Christmas is around the corner and along with it, a special opportunity to start a new tradition and create special memories by cutting down the tree of your choice.
Combine this special event with a family mini road trip to a nearby tree farm and you’ll be able to enjoy that outdoorsy feel without traipsing through miles of snow in search of a tree. Some places will even show you where to harvest your own mistletoe.
Tree farms that let you cut your own tree can be found all over the country and many of them include other holiday-related activities like pictures with Santa, hay rides, sleigh rides, and train rides.
Before you head out to the tree farm, though, be sure to call and confirm they have Christmas trees and that they allow you to choose and cut your own. Also double check their hours as they sometimes change due to weather and other farm responsibilities.
National Forest Service Tree Cutting Permit
If you don’t have a tree farm near you, another option is to go through the National Forest Service, but you’ll have to get a permit. The Rocky Mountain Region manages 17 national forests and seven national grasslands in Colorado, Kansas, Nebraska and most of South Dakota and Wyoming.
Cutting your own tree is a holiday tradition that helps manage national forests. This year, tree cutting dates fall between December 6-14 with a few locations allowing cutting as early as Thanksgiving. An interactive map on their website makes it easy to find information regarding Christmas tree cutting opportunities on US Forest Service lands located throughout the five-state region.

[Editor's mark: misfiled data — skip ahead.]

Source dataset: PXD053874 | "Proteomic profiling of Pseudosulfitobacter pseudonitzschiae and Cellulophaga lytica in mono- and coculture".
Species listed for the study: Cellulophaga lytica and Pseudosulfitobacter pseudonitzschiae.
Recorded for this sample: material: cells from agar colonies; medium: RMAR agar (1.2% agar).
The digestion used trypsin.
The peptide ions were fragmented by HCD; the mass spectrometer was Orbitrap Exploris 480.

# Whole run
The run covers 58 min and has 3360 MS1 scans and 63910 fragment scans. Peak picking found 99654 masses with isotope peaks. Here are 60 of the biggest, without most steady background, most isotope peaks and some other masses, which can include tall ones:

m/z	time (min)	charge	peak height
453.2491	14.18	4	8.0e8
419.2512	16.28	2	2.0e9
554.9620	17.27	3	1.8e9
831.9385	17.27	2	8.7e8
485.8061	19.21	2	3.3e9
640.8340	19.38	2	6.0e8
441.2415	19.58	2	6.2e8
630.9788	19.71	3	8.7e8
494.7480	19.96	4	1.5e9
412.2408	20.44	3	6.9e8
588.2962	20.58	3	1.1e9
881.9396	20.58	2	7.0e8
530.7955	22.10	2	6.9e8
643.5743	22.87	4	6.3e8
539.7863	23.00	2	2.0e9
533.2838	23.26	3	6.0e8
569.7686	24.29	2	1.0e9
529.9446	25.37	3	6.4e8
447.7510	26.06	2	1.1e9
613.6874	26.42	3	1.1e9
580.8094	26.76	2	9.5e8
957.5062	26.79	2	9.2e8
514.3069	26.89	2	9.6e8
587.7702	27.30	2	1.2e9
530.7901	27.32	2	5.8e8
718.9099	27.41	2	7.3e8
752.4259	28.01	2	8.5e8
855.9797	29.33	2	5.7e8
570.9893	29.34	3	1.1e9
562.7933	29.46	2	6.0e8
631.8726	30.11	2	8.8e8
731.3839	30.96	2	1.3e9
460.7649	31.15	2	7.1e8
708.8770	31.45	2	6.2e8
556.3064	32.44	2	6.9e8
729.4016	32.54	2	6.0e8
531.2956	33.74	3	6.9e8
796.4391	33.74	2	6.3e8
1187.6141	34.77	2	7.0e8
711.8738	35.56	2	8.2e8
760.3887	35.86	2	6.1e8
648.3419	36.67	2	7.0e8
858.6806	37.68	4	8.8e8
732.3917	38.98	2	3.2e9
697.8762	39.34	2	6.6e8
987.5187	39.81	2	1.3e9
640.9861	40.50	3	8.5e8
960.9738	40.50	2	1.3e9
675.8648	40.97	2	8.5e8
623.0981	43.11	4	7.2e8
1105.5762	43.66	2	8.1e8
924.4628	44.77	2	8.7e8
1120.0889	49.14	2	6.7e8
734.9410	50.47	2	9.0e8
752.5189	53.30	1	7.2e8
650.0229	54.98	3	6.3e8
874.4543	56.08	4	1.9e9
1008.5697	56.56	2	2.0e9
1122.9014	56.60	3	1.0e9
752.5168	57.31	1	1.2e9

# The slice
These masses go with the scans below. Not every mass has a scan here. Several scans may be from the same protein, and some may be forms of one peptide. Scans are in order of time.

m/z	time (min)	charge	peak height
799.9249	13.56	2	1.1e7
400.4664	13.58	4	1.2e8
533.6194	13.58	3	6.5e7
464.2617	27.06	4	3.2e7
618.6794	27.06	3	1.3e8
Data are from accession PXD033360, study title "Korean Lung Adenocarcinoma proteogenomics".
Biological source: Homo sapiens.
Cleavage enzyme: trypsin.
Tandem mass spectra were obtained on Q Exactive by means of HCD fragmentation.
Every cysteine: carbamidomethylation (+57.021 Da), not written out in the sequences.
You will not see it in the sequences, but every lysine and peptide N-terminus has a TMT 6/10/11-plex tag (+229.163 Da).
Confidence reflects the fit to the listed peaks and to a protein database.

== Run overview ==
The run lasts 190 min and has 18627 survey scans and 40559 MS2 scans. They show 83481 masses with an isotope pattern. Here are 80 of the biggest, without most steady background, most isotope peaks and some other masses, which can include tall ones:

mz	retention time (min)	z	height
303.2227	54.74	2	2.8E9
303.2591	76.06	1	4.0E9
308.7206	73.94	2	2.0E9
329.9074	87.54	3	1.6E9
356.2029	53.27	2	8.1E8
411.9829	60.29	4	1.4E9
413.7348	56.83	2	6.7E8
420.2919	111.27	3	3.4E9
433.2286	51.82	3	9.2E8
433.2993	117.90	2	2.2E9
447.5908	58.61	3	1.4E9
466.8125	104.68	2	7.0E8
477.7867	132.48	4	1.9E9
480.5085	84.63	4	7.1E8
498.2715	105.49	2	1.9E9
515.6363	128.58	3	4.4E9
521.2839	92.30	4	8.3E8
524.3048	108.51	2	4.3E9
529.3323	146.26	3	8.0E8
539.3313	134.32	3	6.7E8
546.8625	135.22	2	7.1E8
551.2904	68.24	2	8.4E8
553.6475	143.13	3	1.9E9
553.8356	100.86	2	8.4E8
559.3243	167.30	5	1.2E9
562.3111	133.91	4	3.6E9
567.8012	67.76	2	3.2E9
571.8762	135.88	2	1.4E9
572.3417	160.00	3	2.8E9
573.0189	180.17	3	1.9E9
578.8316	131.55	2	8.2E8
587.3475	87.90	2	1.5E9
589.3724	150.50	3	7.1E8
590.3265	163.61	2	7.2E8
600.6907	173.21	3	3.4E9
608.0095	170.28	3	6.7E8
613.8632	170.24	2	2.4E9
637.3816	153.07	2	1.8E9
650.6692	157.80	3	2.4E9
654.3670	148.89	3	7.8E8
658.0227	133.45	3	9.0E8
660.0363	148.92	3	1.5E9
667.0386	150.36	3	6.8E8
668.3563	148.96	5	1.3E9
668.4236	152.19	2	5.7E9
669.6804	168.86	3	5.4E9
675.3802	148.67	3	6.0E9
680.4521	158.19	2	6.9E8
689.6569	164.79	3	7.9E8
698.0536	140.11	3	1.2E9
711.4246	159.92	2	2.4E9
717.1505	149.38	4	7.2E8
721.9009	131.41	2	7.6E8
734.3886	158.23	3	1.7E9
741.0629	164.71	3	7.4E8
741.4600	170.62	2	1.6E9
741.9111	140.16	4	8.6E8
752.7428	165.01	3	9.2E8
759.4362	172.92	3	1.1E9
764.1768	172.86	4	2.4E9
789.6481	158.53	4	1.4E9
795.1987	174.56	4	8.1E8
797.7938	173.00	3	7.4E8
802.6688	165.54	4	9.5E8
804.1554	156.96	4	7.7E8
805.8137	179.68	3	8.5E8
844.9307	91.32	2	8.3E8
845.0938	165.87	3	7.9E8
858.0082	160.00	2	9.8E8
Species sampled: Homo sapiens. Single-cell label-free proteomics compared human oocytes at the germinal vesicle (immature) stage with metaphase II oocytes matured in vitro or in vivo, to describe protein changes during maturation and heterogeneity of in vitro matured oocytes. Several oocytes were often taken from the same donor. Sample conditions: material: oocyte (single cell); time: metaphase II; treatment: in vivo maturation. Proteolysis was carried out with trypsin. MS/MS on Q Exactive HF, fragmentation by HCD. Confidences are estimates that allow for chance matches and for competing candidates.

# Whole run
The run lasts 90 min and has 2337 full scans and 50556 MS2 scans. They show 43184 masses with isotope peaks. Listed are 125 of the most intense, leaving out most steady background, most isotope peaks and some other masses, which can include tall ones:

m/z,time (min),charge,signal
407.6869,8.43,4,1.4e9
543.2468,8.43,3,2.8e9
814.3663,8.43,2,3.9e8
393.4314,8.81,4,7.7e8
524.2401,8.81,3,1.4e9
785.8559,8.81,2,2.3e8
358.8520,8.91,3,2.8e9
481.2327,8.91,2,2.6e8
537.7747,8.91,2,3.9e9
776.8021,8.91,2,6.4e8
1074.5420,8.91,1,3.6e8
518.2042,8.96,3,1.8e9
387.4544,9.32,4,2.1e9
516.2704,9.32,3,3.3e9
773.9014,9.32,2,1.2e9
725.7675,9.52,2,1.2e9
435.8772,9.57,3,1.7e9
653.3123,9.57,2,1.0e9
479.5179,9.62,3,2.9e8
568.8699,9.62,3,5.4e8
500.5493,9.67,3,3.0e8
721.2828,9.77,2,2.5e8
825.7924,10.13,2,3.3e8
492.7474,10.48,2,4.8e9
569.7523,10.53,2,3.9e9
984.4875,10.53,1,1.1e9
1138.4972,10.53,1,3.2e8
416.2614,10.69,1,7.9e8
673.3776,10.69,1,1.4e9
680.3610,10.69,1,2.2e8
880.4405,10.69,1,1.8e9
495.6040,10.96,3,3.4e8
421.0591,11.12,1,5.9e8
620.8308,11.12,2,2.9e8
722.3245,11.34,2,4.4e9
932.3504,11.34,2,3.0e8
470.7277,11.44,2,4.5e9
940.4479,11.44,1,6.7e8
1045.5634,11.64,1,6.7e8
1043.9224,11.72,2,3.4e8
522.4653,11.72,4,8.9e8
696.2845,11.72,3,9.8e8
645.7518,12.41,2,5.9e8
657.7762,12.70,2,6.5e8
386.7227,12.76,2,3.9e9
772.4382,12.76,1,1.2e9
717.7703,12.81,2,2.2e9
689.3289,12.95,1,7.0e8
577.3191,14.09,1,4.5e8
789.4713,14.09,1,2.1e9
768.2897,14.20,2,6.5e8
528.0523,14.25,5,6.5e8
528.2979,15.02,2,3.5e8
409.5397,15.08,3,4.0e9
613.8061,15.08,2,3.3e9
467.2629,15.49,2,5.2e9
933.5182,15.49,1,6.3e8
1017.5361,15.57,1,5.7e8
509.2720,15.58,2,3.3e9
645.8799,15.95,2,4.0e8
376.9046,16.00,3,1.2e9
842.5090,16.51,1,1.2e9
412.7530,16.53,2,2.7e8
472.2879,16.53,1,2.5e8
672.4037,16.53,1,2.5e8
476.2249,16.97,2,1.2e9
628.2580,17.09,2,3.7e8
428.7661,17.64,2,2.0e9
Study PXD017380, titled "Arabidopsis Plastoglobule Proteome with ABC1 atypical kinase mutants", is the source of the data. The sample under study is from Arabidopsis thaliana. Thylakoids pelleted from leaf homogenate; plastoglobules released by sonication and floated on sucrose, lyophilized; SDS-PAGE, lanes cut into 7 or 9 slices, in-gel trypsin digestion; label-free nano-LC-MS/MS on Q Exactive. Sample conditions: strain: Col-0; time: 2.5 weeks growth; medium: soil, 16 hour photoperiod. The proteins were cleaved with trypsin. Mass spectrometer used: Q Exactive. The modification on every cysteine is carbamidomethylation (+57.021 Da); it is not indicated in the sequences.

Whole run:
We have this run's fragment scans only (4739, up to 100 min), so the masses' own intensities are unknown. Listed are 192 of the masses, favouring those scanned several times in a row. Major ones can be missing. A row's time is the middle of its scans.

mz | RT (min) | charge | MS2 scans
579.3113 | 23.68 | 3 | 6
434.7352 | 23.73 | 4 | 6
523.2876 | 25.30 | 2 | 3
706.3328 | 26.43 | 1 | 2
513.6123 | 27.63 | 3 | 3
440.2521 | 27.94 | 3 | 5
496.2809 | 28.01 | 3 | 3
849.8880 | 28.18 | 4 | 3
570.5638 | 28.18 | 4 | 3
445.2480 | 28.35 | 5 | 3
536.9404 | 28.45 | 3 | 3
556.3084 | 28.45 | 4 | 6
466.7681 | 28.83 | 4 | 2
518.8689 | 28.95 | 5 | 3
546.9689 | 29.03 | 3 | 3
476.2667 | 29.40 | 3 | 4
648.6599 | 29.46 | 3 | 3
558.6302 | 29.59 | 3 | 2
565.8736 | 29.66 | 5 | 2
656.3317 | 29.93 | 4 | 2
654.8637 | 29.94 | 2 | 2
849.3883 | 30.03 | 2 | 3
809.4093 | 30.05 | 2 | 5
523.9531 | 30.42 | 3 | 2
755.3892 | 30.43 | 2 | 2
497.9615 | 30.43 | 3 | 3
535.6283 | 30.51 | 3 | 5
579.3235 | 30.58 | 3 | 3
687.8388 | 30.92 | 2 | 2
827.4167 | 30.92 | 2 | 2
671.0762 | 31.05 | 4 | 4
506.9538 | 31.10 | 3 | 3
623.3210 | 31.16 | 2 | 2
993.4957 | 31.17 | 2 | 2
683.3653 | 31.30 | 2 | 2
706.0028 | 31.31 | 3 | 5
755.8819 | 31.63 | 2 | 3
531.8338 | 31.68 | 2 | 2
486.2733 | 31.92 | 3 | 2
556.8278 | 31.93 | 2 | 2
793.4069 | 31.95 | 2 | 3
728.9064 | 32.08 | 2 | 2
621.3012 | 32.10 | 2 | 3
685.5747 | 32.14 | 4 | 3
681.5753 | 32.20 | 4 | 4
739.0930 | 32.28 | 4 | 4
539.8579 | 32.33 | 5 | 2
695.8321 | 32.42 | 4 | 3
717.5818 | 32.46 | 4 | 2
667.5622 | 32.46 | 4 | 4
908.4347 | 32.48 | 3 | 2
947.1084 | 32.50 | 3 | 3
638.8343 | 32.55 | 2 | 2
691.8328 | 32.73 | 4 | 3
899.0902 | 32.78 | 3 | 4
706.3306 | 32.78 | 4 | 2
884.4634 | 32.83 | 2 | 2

You won’t get a fresher tree than cutting your own, and it lets you pick the tree that’s perfect for you. However, before you actually head out to cut that tree be prepared unless you want to create memories like those in the classic National Lampoon’s Family Vacation. While it brought laughs in the movie, running into problems while getting your tree can quickly turn your joy into frustration.
When you call ahead to check on hours and other information, find out whether or not saws are provided. Often they are available at the site for a small fee.
Find out if they provide wheelbarrows or some other way to transport the tree back to your vehicle once it is cut. Also, find out if you need to bring a rope or bungee cords to fasten the tree to your car or whether they wrap (bale) it and tie it down for you.
Lastly, before you actually start handling the tree a whole lot, remember it’s been growing outside where spiders live. Ask the farmer if he has a mechanical shaker for shaking the tree. That usually evicts those little unwanted pests.